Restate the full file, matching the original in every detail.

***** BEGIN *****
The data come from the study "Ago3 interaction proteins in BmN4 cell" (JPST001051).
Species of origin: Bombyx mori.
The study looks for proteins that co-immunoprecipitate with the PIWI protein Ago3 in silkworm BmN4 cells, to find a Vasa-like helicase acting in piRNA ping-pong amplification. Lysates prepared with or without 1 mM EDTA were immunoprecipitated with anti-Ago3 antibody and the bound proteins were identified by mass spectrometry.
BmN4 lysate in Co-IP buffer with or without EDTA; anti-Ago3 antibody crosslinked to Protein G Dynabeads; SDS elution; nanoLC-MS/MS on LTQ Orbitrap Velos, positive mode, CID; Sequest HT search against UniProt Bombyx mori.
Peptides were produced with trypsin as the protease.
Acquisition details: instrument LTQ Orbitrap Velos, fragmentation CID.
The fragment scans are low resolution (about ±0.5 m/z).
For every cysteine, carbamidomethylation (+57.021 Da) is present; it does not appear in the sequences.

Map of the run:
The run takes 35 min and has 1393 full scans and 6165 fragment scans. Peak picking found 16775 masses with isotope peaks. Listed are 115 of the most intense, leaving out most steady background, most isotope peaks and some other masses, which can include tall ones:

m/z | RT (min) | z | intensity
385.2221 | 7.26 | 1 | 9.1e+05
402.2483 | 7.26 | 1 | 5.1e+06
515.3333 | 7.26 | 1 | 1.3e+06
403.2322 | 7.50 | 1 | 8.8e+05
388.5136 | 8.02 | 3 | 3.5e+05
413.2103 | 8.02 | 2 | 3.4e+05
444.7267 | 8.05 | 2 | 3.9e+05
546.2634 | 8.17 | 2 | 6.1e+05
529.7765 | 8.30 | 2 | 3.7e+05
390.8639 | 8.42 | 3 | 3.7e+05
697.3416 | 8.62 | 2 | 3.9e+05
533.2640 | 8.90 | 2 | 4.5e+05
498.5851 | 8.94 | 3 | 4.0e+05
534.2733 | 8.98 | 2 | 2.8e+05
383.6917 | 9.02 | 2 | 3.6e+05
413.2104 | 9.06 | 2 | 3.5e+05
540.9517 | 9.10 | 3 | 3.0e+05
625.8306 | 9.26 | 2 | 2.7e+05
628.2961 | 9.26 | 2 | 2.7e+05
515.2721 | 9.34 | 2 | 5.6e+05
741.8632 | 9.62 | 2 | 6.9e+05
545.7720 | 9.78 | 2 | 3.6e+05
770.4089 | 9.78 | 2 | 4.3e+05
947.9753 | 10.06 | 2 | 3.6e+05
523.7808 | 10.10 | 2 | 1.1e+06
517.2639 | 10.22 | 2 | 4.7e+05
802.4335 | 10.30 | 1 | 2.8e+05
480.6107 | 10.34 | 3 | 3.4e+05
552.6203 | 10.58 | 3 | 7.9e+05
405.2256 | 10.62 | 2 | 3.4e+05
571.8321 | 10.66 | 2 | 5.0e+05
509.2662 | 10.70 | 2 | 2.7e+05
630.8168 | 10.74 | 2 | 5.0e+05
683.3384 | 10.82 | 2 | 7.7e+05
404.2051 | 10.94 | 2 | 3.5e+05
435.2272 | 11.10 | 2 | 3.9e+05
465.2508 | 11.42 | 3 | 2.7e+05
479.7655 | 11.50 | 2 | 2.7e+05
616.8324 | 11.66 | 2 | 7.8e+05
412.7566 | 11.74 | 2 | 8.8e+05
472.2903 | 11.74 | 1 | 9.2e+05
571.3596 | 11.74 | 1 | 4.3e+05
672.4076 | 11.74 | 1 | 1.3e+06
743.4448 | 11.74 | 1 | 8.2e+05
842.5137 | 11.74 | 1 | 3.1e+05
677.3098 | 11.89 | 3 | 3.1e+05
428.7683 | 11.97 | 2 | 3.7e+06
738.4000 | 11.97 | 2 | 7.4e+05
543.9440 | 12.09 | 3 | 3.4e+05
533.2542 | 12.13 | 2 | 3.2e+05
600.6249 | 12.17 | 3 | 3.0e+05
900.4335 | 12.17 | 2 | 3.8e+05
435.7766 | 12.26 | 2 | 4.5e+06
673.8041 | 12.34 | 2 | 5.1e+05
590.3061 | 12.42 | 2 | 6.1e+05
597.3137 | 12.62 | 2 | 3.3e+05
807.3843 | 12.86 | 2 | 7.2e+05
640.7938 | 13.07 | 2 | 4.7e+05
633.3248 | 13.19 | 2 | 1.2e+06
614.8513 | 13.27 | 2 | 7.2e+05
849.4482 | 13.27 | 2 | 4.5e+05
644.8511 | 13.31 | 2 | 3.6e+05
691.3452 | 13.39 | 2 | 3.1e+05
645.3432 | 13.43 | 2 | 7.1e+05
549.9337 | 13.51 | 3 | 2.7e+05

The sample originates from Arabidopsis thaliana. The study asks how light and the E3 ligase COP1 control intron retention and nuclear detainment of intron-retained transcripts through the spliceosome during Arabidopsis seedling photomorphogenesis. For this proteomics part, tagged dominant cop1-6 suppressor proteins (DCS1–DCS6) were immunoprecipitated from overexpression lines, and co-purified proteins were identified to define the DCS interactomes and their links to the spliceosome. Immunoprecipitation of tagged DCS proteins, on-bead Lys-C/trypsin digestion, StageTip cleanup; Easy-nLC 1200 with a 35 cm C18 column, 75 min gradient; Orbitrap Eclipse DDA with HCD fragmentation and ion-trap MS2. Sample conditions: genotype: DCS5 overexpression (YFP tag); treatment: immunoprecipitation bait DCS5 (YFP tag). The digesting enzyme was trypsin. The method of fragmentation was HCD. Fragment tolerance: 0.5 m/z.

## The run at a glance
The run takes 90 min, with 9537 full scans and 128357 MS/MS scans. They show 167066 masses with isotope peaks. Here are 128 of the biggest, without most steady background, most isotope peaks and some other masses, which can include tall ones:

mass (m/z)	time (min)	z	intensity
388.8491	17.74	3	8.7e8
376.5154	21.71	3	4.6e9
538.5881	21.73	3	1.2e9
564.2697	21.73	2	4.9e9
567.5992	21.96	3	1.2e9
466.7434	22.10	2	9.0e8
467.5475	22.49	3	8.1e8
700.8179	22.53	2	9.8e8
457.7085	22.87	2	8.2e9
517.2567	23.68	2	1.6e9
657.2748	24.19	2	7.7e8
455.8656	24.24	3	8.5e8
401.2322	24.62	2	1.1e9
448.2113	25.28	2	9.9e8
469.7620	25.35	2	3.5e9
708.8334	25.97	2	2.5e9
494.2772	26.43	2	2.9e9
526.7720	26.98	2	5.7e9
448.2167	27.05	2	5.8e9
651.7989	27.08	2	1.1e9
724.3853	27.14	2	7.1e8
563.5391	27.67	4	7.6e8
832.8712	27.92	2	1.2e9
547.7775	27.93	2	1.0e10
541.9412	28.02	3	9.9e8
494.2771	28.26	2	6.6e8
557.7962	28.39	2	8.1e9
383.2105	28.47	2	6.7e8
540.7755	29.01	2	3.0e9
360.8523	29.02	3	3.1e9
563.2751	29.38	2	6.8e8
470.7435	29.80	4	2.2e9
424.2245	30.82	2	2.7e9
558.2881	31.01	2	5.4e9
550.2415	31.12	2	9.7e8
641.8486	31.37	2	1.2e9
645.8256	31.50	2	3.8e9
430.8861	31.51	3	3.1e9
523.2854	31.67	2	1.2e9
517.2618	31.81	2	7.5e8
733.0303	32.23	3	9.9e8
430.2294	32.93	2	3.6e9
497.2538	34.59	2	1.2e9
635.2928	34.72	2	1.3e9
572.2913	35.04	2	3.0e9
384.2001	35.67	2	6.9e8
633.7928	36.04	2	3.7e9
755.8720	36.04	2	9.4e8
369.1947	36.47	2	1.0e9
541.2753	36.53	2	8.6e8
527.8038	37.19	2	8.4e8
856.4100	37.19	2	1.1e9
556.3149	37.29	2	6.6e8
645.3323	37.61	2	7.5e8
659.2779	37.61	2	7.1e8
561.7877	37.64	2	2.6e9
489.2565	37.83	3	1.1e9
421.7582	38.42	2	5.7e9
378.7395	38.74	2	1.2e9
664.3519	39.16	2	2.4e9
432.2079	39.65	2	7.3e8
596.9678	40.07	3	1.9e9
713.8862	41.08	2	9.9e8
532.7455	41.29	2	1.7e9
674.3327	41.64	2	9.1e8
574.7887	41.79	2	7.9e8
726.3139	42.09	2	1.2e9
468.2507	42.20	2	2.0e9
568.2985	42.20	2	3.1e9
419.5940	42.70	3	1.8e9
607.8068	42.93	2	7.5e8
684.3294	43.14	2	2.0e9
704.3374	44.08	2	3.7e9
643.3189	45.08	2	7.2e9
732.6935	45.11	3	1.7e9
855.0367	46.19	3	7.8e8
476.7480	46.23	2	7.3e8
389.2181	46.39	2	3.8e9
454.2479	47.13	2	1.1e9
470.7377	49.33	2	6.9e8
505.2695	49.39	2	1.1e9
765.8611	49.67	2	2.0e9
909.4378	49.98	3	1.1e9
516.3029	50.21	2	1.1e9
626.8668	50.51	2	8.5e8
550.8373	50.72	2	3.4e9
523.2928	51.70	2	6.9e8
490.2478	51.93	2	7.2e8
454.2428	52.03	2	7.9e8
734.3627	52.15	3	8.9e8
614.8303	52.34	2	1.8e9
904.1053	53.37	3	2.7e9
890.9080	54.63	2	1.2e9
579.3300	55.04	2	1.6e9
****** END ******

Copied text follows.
The data come from the study "Ago3 interaction proteins in BmN4 cell" (JPST001051).
Species of origin: Bombyx mori.
The study looks for proteins that co-immunoprecipitate with the PIWI protein Ago3 in silkworm BmN4 cells, to find a Vasa-like helicase acting in piRNA ping-pong amplification. Lysates prepared with or without 1 mM EDTA were immunoprecipitated with anti-Ago3 antibody and the bound proteins were identified by mass spectrometry.
BmN4 lysate in Co-IP buffer with or without EDTA; anti-Ago3 antibody crosslinked to Protein G Dynabeads; SDS elution; nanoLC-MS/MS on LTQ Orbitrap Velos, positive mode, CID; Sequest HT search against UniProt Bombyx mori.
Peptides were produced with trypsin as the protease.
Acquisition details: instrument LTQ Orbitrap Velos, fragmentation CID.
The fragment scans are low resolution (about ±0.5 m/z).
For every cysteine, carbamidomethylation (+57.021 Da) is present; it does not appear in the sequences.

Map of the run:
The run takes 35 min and has 1393 full scans and 6165 fragment scans. Peak picking found 16775 masses with isotope peaks. Listed are 115 of the most intense, leaving out most steady background, most isotope peaks and some other masses, which can include tall ones:

m/z | RT (min) | z | intensity
385.2221 | 7.26 | 1 | 9.1e+05
402.2483 | 7.26 | 1 | 5.1e+06
515.3333 | 7.26 | 1 | 1.3e+06
403.2322 | 7.50 | 1 | 8.8e+05
388.5136 | 8.02 | 3 | 3.5e+05
413.2103 | 8.02 | 2 | 3.4e+05
444.7267 | 8.05 | 2 | 3.9e+05
546.2634 | 8.17 | 2 | 6.1e+05
529.7765 | 8.30 | 2 | 3.7e+05
390.8639 | 8.42 | 3 | 3.7e+05
697.3416 | 8.62 | 2 | 3.9e+05
533.2640 | 8.90 | 2 | 4.5e+05
498.5851 | 8.94 | 3 | 4.0e+05
534.2733 | 8.98 | 2 | 2.8e+05
383.6917 | 9.02 | 2 | 3.6e+05
413.2104 | 9.06 | 2 | 3.5e+05
540.9517 | 9.10 | 3 | 3.0e+05
625.8306 | 9.26 | 2 | 2.7e+05
628.2961 | 9.26 | 2 | 2.7e+05
515.2721 | 9.34 | 2 | 5.6e+05
741.8632 | 9.62 | 2 | 6.9e+05
545.7720 | 9.78 | 2 | 3.6e+05
770.4089 | 9.78 | 2 | 4.3e+05
947.9753 | 10.06 | 2 | 3.6e+05
523.7808 | 10.10 | 2 | 1.1e+06
517.2639 | 10.22 | 2 | 4.7e+05
802.4335 | 10.30 | 1 | 2.8e+05
480.6107 | 10.34 | 3 | 3.4e+05
552.6203 | 10.58 | 3 | 7.9e+05
405.2256 | 10.62 | 2 | 3.4e+05
571.8321 | 10.66 | 2 | 5.0e+05
509.2662 | 10.70 | 2 | 2.7e+05
630.8168 | 10.74 | 2 | 5.0e+05
683.3384 | 10.82 | 2 | 7.7e+05
404.2051 | 10.94 | 2 | 3.5e+05
435.2272 | 11.10 | 2 | 3.9e+05
465.2508 | 11.42 | 3 | 2.7e+05
479.7655 | 11.50 | 2 | 2.7e+05
616.8324 | 11.66 | 2 | 7.8e+05
412.7566 | 11.74 | 2 | 8.8e+05
472.2903 | 11.74 | 1 | 9.2e+05
571.3596 | 11.74 | 1 | 4.3e+05
672.4076 | 11.74 | 1 | 1.3e+06
743.4448 | 11.74 | 1 | 8.2e+05
842.5137 | 11.74 | 1 | 3.1e+05
677.3098 | 11.89 | 3 | 3.1e+05
428.7683 | 11.97 | 2 | 3.7e+06
738.4000 | 11.97 | 2 | 7.4e+05
543.9440 | 12.09 | 3 | 3.4e+05
533.2542 | 12.13 | 2 | 3.2e+05
600.6249 | 12.17 | 3 | 3.0e+05
900.4335 | 12.17 | 2 | 3.8e+05
435.7766 | 12.26 | 2 | 4.5e+06
673.8041 | 12.34 | 2 | 5.1e+05
590.3061 | 12.42 | 2 | 6.1e+05
597.3137 | 12.62 | 2 | 3.3e+05
807.3843 | 12.86 | 2 | 7.2e+05
640.7938 | 13.07 | 2 | 4.7e+05
633.3248 | 13.19 | 2 | 1.2e+06
614.8513 | 13.27 | 2 | 7.2e+05
849.4482 | 13.27 | 2 | 4.5e+05
644.8511 | 13.31 | 2 | 3.6e+05
691.3452 | 13.39 | 2 | 3.1e+05
645.3432 | 13.43 | 2 | 7.1e+05
549.9337 | 13.51 | 3 | 2.7e+05

The sample originates from Arabidopsis thaliana. The study asks how light and the E3 ligase COP1 control intron retention and nuclear detainment of intron-retained transcripts through the spliceosome during Arabidopsis seedling photomorphogenesis. For this proteomics part, tagged dominant cop1-6 suppressor proteins (DCS1–DCS6) were immunoprecipitated from overexpression lines, and co-purified proteins were identified to define the DCS interactomes and their links to the spliceosome. Immunoprecipitation of tagged DCS proteins, on-bead Lys-C/trypsin digestion, StageTip cleanup; Easy-nLC 1200 with a 35 cm C18 column, 75 min gradient; Orbitrap Eclipse DDA with HCD fragmentation and ion-trap MS2. Sample conditions: genotype: DCS5 overexpression (YFP tag); treatment: immunoprecipitation bait DCS5 (YFP tag). The digesting enzyme was trypsin. The method of fragmentation was HCD. Fragment tolerance: 0.5 m/z.

## The run at a glance
The run takes 90 min, with 9537 full scans and 128357 MS/MS scans. They show 167066 masses with isotope peaks. Here are 128 of the biggest, without most steady background, most isotope peaks and some other masses, which can include tall ones:

mass (m/z)	time (min)	z	intensity
388.8491	17.74	3	8.7e8
376.5154	21.71	3	4.6e9
538.5881	21.73	3	1.2e9
564.2697	21.73	2	4.9e9
567.5992	21.96	3	1.2e9
466.7434	22.10	2	9.0e8
467.5475	22.49	3	8.1e8
700.8179	22.53	2	9.8e8
457.7085	22.87	2	8.2e9
517.2567	23.68	2	1.6e9
657.2748	24.19	2	7.7e8
455.8656	24.24	3	8.5e8
401.2322	24.62	2	1.1e9
448.2113	25.28	2	9.9e8
469.7620	25.35	2	3.5e9
708.8334	25.97	2	2.5e9
494.2772	26.43	2	2.9e9
526.7720	26.98	2	5.7e9
448.2167	27.05	2	5.8e9
651.7989	27.08	2	1.1e9
724.3853	27.14	2	7.1e8
563.5391	27.67	4	7.6e8
832.8712	27.92	2	1.2e9
547.7775	27.93	2	1.0e10
541.9412	28.02	3	9.9e8
494.2771	28.26	2	6.6e8
557.7962	28.39	2	8.1e9
383.2105	28.47	2	6.7e8
540.7755	29.01	2	3.0e9
360.8523	29.02	3	3.1e9
563.2751	29.38	2	6.8e8
470.7435	29.80	4	2.2e9
424.2245	30.82	2	2.7e9
558.2881	31.01	2	5.4e9
550.2415	31.12	2	9.7e8
641.8486	31.37	2	1.2e9
645.8256	31.50	2	3.8e9
430.8861	31.51	3	3.1e9
523.2854	31.67	2	1.2e9
517.2618	31.81	2	7.5e8
733.0303	32.23	3	9.9e8
430.2294	32.93	2	3.6e9
497.2538	34.59	2	1.2e9
635.2928	34.72	2	1.3e9
572.2913	35.04	2	3.0e9
384.2001	35.67	2	6.9e8
633.7928	36.04	2	3.7e9
755.8720	36.04	2	9.4e8
369.1947	36.47	2	1.0e9
541.2753	36.53	2	8.6e8
527.8038	37.19	2	8.4e8
856.4100	37.19	2	1.1e9
556.3149	37.29	2	6.6e8
645.3323	37.61	2	7.5e8
659.2779	37.61	2	7.1e8
561.7877	37.64	2	2.6e9
489.2565	37.83	3	1.1e9
421.7582	38.42	2	5.7e9
378.7395	38.74	2	1.2e9
664.3519	39.16	2	2.4e9
432.2079	39.65	2	7.3e8
596.9678	40.07	3	1.9e9
713.8862	41.08	2	9.9e8
532.7455	41.29	2	1.7e9
674.3327	41.64	2	9.1e8
574.7887	41.79	2	7.9e8
726.3139	42.09	2	1.2e9
468.2507	42.20	2	2.0e9
568.2985	42.20	2	3.1e9
419.5940	42.70	3	1.8e9
607.8068	42.93	2	7.5e8
684.3294	43.14	2	2.0e9
704.3374	44.08	2	3.7e9
643.3189	45.08	2	7.2e9
732.6935	45.11	3	1.7e9
855.0367	46.19	3	7.8e8
476.7480	46.23	2	7.3e8
389.2181	46.39	2	3.8e9
454.2479	47.13	2	1.1e9
470.7377	49.33	2	6.9e8
505.2695	49.39	2	1.1e9
765.8611	49.67	2	2.0e9
909.4378	49.98	3	1.1e9
516.3029	50.21	2	1.1e9
626.8668	50.51	2	8.5e8
550.8373	50.72	2	3.4e9
523.2928	51.70	2	6.9e8
490.2478	51.93	2	7.2e8
454.2428	52.03	2	7.9e8
734.3627	52.15	3	8.9e8
614.8303	52.34	2	1.8e9
904.1053	53.37	3	2.7e9
890.9080	54.63	2	1.2e9
579.3300	55.04	2	1.6e9